S&C contributor and Pompey Politics Podcast host Ian Morris shares his experience of the lockdown, as someone with diabetes. It’s Day 79 and the isolation of working from home is starting to affect Ian’s eldest son.
Wednesday 3rd June, Day 79 of 89.
Tough day in the office.
Today we hit the milestone of the 50th blog post, I think? I might have missed a day early on, but since then I have managed to crank something out each morning to entertain.
I share my office space with my eldest son and yesterday proved to be a tough day.
Whilst working from home, every day hasn’t been easy for me, but Tom has found it especially hard and the last couple of days have been gruelling for him. It has shown me how the dynamic of an office can mean so much.
Tom works in telesales reviewing peoples mobile phone contracts and trying to get them to resign for longer. Having heard him work for nearly three months now, I reckon I could do his job. Effectively, they get six new leads each day and then they have a ‘pot’ of the leads they have tried before but didn’t convert into sales. So, each day starts with the hope of converting four or five of these into deals and the commission that comes with it.
On Monday, Tom got through the new stuff, which gave him one forlorn deal, one ‘Go boil your head’, two call backs, and two no answers; he then began dialling the 30-odd numbers he had to work with. He got 30 no answers, so tried again in the afternoon, when he got another deal from the new data.
That was it for the day.
Yesterday started brightly, with three deals, two call backs, and one no answer.
‘This is going to be the day Dad, rock and roll!’
But he got a run of 140 no answers; even those who had asked for a call back didn’t pick up. I was in meetings all day, so even our office banter dried up.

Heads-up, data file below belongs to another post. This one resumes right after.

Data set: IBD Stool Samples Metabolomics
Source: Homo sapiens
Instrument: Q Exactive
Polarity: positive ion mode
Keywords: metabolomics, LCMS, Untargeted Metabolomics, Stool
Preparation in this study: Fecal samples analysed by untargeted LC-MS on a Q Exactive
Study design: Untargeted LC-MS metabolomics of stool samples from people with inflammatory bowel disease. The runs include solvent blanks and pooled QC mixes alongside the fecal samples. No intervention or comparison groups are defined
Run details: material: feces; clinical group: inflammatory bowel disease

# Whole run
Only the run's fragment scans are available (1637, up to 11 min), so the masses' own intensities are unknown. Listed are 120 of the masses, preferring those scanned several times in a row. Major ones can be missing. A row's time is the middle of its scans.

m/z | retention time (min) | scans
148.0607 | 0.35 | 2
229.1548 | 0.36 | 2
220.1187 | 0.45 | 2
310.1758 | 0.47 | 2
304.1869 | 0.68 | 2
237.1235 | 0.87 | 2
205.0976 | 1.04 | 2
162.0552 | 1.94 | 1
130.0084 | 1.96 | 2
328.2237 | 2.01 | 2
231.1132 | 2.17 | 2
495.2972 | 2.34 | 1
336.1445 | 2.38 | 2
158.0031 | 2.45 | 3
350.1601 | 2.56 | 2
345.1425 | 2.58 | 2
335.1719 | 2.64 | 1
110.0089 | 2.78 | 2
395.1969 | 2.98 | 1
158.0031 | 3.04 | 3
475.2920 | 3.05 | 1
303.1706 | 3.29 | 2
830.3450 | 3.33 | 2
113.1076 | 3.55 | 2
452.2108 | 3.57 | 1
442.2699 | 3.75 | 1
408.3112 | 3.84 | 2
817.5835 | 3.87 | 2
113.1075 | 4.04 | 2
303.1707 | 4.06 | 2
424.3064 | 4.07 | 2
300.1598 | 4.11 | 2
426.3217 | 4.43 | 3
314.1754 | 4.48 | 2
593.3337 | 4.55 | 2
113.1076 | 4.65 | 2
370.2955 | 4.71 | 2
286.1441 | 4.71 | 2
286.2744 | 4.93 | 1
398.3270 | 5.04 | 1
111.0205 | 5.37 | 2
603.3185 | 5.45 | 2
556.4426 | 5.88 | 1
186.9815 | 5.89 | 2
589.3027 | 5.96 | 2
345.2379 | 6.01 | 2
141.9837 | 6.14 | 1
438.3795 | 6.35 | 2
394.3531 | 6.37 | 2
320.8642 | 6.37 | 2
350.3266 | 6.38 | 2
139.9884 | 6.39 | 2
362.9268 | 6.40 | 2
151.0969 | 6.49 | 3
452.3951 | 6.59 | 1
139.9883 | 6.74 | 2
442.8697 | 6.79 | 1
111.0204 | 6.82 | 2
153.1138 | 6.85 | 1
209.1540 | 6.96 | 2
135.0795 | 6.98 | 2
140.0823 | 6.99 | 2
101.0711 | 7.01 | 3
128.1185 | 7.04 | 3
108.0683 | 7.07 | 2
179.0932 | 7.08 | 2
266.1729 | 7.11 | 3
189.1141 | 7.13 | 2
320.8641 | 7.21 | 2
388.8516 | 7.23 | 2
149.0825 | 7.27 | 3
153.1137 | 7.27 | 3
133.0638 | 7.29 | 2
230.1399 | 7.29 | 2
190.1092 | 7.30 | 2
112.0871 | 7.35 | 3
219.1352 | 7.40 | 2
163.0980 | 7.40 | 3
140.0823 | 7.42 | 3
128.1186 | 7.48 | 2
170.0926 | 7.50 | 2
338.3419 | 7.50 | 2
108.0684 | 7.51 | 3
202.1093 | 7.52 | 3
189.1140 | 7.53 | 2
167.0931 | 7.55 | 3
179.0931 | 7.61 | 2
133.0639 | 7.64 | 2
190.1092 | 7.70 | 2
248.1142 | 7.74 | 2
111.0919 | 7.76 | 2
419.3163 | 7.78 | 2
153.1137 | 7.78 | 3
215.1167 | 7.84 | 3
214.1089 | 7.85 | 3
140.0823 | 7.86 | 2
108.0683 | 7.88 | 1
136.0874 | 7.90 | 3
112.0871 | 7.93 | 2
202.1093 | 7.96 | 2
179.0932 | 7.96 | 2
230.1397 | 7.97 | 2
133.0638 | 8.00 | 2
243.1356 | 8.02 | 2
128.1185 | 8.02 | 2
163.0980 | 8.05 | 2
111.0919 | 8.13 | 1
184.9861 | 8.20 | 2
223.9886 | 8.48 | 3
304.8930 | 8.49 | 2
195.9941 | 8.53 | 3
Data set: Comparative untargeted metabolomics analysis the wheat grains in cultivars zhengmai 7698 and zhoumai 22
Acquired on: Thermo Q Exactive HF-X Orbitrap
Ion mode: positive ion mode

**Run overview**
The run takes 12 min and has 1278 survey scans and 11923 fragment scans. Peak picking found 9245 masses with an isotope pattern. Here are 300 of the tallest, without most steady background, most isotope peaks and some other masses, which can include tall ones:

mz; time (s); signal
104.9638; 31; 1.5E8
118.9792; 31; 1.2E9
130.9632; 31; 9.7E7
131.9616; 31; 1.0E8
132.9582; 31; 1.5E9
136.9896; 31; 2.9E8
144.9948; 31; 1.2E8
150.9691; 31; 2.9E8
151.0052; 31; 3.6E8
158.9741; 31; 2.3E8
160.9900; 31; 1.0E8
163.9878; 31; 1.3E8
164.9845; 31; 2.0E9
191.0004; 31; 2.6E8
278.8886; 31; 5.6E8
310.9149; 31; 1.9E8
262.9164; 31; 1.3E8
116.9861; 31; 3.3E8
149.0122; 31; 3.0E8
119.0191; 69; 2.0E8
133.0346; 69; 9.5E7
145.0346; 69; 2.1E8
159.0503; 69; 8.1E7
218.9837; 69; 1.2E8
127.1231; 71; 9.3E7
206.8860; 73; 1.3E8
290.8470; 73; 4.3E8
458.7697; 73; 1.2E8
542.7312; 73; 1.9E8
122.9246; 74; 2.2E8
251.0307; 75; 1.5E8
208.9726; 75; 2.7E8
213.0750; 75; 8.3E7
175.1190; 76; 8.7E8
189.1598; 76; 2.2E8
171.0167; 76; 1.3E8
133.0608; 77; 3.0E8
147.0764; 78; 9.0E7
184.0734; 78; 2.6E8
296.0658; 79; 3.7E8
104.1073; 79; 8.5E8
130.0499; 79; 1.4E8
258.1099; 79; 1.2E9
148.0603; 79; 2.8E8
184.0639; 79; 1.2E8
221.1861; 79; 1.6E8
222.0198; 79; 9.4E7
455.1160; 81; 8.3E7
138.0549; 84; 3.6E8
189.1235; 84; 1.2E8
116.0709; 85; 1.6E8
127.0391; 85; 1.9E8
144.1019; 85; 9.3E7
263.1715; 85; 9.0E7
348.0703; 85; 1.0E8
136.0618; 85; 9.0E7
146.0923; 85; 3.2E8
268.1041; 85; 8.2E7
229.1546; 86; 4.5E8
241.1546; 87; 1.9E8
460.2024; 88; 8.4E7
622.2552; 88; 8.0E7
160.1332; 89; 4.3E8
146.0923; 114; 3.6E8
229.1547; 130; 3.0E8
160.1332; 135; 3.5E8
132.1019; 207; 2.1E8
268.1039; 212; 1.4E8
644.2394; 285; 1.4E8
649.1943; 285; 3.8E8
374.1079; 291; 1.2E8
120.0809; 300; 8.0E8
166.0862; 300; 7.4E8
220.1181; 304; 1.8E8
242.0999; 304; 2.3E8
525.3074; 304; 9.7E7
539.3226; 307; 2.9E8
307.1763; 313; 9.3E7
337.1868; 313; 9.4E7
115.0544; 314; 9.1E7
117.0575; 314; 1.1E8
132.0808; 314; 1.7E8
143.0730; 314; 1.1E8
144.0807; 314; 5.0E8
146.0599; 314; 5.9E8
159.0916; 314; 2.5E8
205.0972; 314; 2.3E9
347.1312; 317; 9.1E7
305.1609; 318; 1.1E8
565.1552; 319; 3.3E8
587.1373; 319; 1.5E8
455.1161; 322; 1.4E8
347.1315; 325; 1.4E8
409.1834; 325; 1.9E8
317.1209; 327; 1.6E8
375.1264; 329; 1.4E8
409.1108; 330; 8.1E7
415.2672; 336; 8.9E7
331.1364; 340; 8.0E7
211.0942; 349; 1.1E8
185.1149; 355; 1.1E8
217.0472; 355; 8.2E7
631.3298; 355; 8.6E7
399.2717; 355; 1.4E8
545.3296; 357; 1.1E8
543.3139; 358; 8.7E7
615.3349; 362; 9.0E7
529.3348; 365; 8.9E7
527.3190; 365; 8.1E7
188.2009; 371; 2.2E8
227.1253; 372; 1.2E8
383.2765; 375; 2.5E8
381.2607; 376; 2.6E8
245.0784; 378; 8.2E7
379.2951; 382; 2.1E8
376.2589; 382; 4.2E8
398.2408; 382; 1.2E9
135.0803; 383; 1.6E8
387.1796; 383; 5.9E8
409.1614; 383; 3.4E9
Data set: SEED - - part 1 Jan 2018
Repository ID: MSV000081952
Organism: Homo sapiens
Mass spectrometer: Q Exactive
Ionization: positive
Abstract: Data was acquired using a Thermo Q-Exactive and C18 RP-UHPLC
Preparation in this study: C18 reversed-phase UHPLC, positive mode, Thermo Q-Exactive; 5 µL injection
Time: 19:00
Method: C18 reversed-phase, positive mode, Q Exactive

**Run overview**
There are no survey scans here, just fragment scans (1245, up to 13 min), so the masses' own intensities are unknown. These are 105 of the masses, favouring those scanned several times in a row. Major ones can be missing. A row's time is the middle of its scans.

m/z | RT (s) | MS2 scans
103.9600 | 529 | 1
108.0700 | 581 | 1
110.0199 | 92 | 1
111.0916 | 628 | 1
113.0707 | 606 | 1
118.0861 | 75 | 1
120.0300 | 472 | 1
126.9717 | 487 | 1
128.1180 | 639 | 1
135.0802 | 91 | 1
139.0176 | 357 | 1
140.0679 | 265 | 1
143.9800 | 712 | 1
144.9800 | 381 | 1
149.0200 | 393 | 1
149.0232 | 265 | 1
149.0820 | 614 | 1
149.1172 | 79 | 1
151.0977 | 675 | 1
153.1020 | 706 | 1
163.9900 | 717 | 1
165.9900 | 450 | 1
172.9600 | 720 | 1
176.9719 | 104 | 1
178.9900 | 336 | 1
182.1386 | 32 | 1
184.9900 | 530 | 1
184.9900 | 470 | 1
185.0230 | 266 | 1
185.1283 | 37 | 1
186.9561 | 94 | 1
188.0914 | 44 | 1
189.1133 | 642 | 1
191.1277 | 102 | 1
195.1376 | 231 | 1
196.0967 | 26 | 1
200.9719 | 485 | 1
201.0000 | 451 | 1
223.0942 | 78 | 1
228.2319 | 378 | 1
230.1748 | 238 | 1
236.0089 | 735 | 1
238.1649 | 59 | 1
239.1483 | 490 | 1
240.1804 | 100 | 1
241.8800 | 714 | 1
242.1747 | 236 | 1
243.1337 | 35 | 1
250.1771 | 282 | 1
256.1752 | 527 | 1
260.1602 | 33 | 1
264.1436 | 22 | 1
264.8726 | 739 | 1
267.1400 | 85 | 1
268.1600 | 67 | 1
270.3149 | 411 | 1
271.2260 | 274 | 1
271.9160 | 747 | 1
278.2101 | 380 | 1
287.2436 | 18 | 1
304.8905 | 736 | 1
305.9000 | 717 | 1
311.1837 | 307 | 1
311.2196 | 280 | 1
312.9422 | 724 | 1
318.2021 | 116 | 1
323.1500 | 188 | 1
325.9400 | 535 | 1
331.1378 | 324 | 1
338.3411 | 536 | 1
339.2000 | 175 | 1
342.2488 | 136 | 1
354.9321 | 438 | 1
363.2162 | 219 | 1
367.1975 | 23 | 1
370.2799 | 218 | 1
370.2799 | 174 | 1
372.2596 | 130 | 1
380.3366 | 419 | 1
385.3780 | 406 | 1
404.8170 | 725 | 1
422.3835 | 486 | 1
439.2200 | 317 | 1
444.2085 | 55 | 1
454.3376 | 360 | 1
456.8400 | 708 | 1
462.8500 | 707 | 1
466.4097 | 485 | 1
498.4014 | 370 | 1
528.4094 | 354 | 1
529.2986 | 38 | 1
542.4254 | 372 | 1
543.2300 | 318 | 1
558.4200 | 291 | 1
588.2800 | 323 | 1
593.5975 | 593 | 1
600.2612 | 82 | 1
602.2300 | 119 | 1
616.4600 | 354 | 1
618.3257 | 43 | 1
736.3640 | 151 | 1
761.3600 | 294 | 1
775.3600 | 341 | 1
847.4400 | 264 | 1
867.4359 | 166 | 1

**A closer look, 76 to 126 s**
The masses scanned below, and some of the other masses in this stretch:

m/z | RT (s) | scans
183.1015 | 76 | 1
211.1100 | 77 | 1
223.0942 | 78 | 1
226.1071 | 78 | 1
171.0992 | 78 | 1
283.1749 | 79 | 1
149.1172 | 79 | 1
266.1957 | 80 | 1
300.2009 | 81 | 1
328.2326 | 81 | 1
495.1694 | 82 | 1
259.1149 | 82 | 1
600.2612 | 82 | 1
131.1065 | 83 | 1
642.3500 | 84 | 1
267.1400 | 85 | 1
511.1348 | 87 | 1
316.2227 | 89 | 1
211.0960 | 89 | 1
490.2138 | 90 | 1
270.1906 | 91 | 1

In the early days I never understood why Tom missed the office so much. After all, he was on the phones all day, so I didn’t get what value there was from being around his colleagues.
The reality though is that his and his colleagues eight hour days, on a good day consist of about an hour talking to customers. That’s seven hours of dialling a number and listening to the recorded ‘Please leave a message’. As he explained, the four of them chat away and as soon as he or one of his colleagues opens with ‘Hi, it’s Tom calling from…’ they stop nattering.
He ended yesterday very down and frustrated, and in my role of wise counsellor I wasn’t sure I could offer more than ‘Stick with it, it won’t be like this forever and it does pay your bills.’ Even I thought that was pretty lame.
This is the bit of working from home that many people who haven’t done it don’t realise is the downside. Yes, he is saving a fortune on petrol, I am paying for his lunches rather than the local vendors, the environment is loving the reduction in traffic, and office shirts don’t have to be ironed – but there is a price to pay.
The social isolation of working from home can’t be underestimated, and Tom and I work in a busy family home.
One chap who used to work for me and lives alone realised when he started working from home a couple of years ago, ‘It struck me that in the last ten days the only human I have spoken to face-to-face was the Tesco delivery driver.’
These strange times have changed many things, the Clapping for Carers means we probably speak to our neighbours more than we ever have, and the support networks available have flushed out the range of elderly people living in isolation.
I worry that if business owners realise they can keep staff working from home in the long-term, there will be a price to pay for the loneliness of working each day with just you and your laptop.
Don’t miss Ian’s diary each day, keep an eye out for new entries here, along with past editions of the Pompey Politics Podcast. How are you managing the lockdown at the moment? Get in touch with us over on Facebook or Twitter and let us know your experiences and any hints and tips you’re finding helpful right now.